THE WELL OF GRIEF

Those who will not slip beneath
the still surface on the well of grief,

turning down through its black water
to the place we cannot breathe,

will never know the source from which we drink,
the secret water, cold and clear,

nor find in the darkness glimmering,
the small round coins,
thrown by those who wished for something else.

from River Flow
New & Selected Poems
Many Rivers Press © David Whyte

Acceptance and the Unexpected

audreynov2016I’m pretty sure I owe you all some news. I’ve been asked off and on for the past few months, often tentatively and apologetically, whether my dog Audrey was still alive. I wrote some months ago about the expectation that she would die soon because of an inoperable cancerous tumour. It’s a funny thing, expectation. When a vet (or a doctor in human medicine) tells you that illness has taken hold and that death will come immanently, you tend to make plans based on the numbers given. “You have about six more good months; you should do what you can to wind up your affairs and make every day count.” “She’s close to the end, you should come and visit now while she’s still lucid.” Or in my case, back in March, “July’s a really long time from now, for her, I don’t think you will be needing a pet-sitter for that trip you have to take.”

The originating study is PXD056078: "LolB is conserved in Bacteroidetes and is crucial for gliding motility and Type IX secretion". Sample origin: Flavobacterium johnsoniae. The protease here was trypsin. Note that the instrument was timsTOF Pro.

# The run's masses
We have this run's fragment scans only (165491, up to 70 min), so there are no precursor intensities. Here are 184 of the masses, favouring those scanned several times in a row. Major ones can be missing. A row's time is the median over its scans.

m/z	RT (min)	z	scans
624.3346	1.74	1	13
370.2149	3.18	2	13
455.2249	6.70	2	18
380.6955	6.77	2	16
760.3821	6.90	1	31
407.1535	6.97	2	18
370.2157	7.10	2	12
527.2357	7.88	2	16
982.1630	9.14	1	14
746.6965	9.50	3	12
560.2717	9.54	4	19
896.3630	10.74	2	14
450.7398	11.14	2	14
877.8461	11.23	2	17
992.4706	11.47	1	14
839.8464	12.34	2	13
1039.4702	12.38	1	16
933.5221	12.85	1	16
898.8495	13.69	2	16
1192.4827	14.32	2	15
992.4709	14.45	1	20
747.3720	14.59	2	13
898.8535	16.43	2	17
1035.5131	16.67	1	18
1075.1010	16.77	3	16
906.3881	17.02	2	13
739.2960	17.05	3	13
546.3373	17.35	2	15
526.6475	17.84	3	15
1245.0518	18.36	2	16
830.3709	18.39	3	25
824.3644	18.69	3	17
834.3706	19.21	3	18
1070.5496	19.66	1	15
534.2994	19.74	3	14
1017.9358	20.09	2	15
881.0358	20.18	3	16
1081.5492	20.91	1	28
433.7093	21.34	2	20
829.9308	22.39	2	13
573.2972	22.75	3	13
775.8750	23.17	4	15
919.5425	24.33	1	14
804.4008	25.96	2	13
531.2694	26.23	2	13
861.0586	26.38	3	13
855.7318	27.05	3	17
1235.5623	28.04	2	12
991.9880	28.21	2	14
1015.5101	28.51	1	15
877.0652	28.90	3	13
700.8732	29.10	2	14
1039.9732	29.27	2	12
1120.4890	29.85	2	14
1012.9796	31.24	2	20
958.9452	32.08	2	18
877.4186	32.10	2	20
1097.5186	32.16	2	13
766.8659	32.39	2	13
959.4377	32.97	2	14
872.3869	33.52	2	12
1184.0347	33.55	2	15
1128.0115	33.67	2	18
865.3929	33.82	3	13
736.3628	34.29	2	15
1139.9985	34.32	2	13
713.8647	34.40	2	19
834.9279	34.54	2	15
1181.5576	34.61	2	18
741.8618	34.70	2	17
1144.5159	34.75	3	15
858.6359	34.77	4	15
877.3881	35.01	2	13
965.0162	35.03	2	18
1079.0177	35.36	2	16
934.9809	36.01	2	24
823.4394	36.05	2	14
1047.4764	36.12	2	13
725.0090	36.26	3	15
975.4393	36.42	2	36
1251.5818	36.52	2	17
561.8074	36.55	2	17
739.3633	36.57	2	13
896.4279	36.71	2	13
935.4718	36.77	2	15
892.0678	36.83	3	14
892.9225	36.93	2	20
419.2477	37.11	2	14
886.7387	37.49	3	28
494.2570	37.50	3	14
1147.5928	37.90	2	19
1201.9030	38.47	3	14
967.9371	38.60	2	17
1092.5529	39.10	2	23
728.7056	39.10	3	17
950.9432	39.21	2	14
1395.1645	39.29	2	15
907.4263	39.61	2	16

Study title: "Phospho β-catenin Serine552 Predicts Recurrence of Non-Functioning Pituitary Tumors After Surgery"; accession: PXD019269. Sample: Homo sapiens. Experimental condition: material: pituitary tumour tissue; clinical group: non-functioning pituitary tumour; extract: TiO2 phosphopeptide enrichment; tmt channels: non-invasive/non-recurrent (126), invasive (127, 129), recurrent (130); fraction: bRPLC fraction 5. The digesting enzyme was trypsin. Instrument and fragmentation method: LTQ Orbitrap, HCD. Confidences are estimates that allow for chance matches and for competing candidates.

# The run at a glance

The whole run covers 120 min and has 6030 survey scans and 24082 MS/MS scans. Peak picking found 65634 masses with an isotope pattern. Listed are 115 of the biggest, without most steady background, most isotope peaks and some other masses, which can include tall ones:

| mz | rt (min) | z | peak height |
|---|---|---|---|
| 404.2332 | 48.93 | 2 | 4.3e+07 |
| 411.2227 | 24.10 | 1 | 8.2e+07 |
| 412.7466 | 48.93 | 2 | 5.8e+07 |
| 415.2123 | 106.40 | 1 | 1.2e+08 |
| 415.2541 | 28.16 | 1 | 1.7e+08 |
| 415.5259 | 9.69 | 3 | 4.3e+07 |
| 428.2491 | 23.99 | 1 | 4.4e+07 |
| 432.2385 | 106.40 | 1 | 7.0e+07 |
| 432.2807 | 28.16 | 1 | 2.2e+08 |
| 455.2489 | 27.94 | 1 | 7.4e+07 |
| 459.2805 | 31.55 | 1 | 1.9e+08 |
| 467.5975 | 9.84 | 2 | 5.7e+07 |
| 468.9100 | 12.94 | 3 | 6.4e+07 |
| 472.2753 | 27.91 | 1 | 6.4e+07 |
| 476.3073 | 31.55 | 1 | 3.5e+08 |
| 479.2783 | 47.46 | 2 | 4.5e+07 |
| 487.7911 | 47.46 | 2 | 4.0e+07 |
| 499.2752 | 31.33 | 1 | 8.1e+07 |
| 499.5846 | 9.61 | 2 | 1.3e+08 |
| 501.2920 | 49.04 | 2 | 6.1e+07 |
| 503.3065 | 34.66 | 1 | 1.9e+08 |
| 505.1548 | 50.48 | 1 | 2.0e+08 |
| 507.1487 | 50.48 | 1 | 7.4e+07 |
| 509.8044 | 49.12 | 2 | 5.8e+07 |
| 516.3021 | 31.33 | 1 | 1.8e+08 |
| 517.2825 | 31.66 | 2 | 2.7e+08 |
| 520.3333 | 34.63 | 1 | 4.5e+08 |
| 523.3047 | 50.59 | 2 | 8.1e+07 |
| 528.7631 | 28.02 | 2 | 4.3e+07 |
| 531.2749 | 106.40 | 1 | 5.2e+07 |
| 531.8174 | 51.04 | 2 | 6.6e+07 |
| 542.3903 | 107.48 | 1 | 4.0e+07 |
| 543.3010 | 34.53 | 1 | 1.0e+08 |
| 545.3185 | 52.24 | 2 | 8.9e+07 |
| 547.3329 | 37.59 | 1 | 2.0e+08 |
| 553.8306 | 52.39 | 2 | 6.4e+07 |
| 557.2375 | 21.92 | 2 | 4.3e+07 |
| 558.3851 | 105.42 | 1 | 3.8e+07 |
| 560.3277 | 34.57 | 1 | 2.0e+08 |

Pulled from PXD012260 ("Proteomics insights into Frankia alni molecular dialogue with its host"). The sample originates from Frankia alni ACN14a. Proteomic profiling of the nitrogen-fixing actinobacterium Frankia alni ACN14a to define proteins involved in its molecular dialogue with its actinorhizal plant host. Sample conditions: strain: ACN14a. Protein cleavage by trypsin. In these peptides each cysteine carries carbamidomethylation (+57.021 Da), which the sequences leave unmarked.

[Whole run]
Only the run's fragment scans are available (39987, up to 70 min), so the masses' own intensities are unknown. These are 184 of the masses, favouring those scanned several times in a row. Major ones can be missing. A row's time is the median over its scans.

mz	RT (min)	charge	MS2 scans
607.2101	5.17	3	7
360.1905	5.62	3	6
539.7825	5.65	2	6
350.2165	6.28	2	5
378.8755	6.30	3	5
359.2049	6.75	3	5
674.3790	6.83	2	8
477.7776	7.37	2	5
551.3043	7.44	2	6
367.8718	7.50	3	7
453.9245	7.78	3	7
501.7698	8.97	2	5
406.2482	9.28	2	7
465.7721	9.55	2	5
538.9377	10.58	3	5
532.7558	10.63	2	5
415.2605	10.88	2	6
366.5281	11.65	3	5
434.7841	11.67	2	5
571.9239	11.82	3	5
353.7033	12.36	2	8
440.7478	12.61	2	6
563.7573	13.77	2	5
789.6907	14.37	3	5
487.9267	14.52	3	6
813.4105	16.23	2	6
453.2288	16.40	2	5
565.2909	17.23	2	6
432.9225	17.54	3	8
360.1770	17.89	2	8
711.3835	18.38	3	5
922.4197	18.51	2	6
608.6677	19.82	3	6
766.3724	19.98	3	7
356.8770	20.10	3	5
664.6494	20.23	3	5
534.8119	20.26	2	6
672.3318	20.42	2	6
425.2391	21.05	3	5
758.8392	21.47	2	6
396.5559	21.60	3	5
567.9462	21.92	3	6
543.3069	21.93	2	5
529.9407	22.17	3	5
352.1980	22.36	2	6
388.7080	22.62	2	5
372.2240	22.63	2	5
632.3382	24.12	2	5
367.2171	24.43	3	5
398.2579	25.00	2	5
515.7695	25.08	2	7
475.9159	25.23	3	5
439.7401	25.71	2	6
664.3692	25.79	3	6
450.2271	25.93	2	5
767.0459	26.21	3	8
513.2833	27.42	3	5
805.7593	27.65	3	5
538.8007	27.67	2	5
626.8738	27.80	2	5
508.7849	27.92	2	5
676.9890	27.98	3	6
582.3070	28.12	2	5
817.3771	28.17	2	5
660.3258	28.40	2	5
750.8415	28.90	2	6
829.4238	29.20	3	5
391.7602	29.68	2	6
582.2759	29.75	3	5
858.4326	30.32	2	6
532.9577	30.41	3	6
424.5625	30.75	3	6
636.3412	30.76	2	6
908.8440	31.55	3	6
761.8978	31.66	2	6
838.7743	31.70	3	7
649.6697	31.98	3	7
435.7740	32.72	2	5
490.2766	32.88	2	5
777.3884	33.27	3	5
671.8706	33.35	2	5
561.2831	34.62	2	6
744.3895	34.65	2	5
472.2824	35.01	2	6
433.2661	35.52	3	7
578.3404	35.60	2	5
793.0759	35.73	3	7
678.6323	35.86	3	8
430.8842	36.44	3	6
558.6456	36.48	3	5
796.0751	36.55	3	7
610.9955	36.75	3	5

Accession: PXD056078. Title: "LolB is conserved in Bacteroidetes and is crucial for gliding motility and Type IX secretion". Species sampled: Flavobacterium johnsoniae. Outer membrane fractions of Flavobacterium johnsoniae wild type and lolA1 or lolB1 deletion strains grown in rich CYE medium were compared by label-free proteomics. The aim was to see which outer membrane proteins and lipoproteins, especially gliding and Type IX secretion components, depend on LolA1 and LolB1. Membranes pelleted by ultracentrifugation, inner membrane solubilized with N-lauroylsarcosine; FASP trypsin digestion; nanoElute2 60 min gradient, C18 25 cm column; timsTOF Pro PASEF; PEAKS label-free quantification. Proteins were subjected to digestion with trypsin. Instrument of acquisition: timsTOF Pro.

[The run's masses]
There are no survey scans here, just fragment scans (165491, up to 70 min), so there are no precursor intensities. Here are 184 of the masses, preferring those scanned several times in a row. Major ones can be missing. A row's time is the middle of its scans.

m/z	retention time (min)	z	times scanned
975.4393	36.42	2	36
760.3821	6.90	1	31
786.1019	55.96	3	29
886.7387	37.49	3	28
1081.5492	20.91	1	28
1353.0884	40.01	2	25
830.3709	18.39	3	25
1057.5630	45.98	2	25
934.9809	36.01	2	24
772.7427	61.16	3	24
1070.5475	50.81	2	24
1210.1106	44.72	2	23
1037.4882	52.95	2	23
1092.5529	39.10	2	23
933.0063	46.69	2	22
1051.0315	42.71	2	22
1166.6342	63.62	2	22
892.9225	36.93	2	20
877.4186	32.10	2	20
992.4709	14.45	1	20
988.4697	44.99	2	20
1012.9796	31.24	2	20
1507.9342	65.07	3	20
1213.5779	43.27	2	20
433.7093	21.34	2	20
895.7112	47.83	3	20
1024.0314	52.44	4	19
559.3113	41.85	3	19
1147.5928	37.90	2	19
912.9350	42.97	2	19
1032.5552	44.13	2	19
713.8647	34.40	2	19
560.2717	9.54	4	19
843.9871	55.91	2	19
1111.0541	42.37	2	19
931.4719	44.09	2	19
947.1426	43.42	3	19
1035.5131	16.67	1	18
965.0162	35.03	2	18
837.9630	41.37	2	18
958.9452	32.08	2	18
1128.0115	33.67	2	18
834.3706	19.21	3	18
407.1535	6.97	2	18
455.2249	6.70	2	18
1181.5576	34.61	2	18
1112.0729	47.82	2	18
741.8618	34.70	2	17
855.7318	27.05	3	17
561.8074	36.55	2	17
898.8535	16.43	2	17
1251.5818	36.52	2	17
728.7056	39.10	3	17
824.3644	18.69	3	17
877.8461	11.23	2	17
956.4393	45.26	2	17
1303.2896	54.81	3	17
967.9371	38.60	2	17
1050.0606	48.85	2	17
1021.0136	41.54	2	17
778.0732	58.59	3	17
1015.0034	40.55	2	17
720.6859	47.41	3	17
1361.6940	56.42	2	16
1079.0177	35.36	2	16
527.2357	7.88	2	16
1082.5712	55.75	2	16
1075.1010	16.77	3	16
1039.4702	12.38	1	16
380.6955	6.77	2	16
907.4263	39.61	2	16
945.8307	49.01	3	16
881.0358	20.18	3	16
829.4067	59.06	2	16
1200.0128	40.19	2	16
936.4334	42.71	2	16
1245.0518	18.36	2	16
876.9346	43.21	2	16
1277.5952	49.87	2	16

July was four months ago, and while I still think in terms of “will she be here for (whatever the next holiday or visit is)?” I have become pretty used to Audrey still being here. We joke that she is “the dog that never ends, yes she goes on and on my friends…” like the children’s song that goes around and around (and never ends). Under the joke though, is the sure knowledge that one of these days we’re going to have to go through whatever her death will look like. I am reminded of a line in an obituary (and I’m not sure if this is a real memory, apocryphal, or from my own imagination) that says someone died “suddenly, after a long illness.” That’s what it feels like. We can expect the inevitable, but no matter what, somehow it still manages to sneak up and grab us by surprise. And so we waver, caught in that gap between expectation and acceptance.